Kendal mounted to Elfrida’s appartement in the Rue Porte Royale to verify the intimation of her departure, or happily to forestall its execution the morning after her note reached him. He found it bare and dusty. A workman was mending the stove; the concierge stood looking on, with her arms folded above the most striking feature of her personality. Every vestige of Elfrida was gone, and the tall windows were open, letting the raw February air blow through. Outside the sunlight lay in squares and triangles on the roofs, and gave the place its finishing touch of characterlessness. Yes, truly, mademoiselle had gone, the evening before. Was monsieur then not aware? The concierge was of opinion that mademoiselle had had bad news, but her tone implied that no news could be quite bad enough to justify the throwing up of such desirable apartments upon such short notice. Mademoiselle had left in such haste that she had forgotten both to say where she was going and to leave an address for letters; and it would not be easy to surpass the consciousness of injury with which the concierge demanded what she was to say to the facteur on the day of the post from America, when there were always four or five letters for mademoiselle. Monsieur would be bien amiable, if he would allow that they should be directed to him. Upon reflection monsieur declined this responsibility. With the faintest ripple of resentment at being left out of Elfrida’s confidence, he stated to himself that it would be intrusive. He advised the concierge to keep them for a week or two, during which Miss Bell would be sure to remember to send for them, and turned to go.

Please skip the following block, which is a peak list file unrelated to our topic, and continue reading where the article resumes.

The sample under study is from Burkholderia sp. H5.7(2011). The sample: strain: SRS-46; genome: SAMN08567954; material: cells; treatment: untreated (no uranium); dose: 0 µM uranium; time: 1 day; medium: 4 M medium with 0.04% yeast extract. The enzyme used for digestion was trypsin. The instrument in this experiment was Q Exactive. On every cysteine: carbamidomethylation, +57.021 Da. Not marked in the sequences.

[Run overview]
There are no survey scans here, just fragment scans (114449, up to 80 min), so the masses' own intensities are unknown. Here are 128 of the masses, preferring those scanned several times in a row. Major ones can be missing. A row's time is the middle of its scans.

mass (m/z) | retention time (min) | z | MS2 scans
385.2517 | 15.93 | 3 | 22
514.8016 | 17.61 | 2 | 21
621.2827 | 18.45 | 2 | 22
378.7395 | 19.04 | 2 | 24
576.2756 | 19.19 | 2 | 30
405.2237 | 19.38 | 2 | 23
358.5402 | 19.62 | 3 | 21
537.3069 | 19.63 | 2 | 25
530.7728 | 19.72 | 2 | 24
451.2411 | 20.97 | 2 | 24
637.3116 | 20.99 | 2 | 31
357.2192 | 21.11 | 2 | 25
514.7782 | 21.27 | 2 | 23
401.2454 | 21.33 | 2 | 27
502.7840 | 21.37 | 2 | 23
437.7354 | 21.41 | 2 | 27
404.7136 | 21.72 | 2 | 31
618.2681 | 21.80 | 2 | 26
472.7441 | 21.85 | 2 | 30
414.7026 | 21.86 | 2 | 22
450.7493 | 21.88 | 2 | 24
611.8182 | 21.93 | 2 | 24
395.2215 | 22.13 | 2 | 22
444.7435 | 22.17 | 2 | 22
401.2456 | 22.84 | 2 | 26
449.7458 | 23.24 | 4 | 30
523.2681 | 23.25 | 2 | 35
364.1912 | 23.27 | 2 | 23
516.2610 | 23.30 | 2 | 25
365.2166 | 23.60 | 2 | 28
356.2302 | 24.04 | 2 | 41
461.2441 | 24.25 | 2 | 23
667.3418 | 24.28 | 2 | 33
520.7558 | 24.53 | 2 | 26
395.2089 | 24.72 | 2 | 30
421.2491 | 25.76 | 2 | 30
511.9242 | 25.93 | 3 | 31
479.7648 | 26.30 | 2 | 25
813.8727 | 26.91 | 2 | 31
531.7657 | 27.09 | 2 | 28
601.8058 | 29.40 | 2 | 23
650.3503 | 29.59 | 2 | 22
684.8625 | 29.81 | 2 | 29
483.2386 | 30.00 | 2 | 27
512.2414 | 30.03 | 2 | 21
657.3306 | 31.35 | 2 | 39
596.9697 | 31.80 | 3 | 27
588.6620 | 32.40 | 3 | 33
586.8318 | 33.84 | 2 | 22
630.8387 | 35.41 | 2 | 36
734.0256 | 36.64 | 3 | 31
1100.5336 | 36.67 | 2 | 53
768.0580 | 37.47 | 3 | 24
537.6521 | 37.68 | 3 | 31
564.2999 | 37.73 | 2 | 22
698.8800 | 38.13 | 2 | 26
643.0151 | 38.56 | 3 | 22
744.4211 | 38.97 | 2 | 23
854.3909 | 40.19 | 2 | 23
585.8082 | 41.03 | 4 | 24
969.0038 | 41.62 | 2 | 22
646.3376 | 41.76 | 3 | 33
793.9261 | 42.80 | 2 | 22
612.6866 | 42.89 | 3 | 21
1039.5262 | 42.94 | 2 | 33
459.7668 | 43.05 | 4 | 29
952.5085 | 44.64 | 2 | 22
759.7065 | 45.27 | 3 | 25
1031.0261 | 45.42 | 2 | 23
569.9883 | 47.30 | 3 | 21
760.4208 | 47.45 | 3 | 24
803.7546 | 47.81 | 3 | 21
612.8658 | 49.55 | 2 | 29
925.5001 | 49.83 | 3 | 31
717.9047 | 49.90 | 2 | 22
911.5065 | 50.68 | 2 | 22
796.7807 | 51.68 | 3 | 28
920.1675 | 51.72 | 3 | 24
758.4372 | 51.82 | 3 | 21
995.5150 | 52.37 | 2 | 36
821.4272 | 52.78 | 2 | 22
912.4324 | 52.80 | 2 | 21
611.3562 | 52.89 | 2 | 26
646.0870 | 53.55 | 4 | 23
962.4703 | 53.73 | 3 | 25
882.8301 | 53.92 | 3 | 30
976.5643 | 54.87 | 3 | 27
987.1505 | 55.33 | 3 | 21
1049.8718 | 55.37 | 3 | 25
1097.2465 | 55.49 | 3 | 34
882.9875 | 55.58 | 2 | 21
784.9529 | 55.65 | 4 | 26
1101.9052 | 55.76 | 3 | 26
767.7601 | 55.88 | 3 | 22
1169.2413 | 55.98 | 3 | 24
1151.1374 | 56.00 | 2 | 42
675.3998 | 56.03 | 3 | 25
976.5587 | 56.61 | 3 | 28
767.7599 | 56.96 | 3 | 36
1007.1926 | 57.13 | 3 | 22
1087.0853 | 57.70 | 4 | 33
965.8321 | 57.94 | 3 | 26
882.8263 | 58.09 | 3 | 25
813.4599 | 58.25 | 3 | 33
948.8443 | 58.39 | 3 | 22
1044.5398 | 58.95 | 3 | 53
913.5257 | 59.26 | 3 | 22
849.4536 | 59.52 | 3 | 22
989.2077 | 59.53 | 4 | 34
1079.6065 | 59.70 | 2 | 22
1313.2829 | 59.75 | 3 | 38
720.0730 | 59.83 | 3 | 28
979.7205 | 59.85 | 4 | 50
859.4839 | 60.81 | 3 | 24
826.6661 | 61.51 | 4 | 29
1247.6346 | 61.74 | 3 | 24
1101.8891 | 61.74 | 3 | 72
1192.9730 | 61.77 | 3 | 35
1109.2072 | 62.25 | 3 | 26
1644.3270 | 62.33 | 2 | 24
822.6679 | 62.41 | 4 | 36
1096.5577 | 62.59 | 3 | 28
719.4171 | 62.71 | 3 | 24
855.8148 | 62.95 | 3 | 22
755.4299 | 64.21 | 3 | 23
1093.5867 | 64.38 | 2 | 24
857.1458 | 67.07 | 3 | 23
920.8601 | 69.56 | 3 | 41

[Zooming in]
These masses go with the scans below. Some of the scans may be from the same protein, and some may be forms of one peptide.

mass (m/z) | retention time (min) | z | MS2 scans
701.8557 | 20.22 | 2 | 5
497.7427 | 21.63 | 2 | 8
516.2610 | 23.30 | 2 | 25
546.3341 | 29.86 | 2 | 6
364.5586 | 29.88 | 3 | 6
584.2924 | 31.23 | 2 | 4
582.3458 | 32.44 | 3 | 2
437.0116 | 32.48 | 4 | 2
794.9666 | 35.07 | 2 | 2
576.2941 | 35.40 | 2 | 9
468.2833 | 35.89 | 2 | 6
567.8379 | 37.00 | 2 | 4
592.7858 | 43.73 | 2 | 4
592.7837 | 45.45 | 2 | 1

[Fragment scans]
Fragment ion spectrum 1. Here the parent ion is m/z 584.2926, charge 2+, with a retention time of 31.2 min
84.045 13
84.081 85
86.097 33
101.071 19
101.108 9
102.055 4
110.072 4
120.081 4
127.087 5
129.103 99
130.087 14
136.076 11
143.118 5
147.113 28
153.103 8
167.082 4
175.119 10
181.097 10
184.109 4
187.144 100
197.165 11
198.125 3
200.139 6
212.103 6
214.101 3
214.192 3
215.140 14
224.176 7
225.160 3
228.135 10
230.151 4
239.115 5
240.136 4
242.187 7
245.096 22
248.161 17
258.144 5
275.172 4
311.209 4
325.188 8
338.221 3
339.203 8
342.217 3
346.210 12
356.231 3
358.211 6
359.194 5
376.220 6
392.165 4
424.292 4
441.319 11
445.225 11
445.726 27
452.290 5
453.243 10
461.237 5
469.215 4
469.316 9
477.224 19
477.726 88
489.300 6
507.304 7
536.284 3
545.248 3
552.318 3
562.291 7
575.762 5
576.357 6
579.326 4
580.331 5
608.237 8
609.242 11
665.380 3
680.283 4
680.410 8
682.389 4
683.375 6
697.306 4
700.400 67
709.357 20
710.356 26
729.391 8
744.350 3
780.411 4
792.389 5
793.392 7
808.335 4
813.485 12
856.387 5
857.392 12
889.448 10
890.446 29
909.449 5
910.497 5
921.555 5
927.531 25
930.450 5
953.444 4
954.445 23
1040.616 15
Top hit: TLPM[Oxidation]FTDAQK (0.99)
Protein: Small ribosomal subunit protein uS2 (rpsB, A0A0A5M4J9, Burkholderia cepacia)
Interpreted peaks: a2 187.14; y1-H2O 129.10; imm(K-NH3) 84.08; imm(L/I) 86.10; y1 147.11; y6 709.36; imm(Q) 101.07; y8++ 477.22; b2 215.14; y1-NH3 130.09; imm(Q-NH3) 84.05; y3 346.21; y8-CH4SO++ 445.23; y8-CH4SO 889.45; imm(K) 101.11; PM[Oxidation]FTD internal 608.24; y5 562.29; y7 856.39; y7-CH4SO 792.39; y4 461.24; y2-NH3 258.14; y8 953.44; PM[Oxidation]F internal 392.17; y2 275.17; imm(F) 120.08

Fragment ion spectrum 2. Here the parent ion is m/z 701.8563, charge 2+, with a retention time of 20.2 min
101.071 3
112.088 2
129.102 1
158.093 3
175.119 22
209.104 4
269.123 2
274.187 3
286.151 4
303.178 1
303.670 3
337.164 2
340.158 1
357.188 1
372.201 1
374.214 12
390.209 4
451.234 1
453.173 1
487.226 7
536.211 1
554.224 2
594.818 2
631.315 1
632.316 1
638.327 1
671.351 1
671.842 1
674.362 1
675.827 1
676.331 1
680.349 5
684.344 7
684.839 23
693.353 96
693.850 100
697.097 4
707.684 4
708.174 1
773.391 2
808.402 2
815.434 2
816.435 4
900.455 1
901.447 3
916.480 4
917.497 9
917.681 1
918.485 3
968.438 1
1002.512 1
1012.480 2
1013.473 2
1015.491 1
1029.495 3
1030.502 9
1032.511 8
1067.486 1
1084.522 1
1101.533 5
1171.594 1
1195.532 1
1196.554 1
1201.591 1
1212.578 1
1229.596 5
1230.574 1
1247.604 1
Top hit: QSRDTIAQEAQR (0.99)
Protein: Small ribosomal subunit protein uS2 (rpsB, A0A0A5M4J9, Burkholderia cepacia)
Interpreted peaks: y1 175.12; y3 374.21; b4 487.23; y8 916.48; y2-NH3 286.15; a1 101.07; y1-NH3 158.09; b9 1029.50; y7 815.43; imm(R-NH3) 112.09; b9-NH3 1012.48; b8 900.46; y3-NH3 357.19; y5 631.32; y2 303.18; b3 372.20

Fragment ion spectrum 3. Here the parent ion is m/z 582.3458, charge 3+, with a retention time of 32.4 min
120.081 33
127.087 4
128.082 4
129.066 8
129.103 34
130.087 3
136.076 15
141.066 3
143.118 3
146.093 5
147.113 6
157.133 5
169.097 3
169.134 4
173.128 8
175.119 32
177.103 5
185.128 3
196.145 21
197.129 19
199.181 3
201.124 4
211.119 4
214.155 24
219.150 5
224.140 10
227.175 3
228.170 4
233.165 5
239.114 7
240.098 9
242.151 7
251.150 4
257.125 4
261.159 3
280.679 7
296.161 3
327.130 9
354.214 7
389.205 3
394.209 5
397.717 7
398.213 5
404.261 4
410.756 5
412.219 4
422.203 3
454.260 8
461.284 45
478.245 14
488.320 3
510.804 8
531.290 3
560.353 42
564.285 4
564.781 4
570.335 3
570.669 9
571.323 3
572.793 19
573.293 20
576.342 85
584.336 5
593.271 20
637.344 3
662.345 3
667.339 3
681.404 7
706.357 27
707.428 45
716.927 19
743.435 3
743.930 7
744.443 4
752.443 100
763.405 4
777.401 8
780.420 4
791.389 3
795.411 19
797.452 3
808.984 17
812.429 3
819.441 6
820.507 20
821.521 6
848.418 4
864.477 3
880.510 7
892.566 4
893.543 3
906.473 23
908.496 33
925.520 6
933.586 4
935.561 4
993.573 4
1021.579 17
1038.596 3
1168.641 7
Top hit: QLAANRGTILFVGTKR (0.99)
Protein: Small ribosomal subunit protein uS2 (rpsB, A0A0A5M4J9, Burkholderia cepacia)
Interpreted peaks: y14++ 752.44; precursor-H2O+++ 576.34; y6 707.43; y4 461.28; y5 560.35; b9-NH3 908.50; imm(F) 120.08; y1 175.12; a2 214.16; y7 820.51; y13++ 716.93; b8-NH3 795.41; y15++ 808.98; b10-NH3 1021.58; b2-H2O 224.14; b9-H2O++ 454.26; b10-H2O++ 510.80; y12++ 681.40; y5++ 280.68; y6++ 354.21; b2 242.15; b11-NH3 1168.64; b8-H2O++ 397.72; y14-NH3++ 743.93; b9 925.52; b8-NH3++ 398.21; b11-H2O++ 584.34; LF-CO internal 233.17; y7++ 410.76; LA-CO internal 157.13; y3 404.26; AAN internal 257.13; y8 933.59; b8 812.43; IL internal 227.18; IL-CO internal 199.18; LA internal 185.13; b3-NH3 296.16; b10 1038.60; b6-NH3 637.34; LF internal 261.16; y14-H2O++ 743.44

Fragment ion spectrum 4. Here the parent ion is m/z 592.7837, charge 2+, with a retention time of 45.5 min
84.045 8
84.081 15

“Mademoiselle est allee a la Gare du Nord,” added the concierge, entirely aware that she was contributing a fact to Kendal’s mental speculation, and wishing it had a greater intrinsic value. But Kendal merely raised his eyebrows in polite acknowledgment of unimportant information. “En effet!” he said, and went away. Nevertheless he could not help reflecting that Gare du Nord probably meant Calais, and Calais doubtless meant England, probably London. As he thought of it he assured himself that it was London, and his irritation vanished at the thought of the futility of Elfrida in London. It gave him a half curious, half solicitous amusement instead. He pictured her with her Hungarian peasant’s cloak and any one of her fantastic hats in the conventional highways he knew so well, and smiled. “She will have to take herself differently there,” he reflected, without pausing to consider exactly what he meant by it, “and she’ll find that a bore.” As yet he himself had never taken her differently so far as he was aware, and in spite of the obvious provocation of her behavior it did not occur to him to do it now. He reflected with a shade of satisfaction that she knew his London address. When she saw quite fit she would doubtless inform him as to what she was doing and where she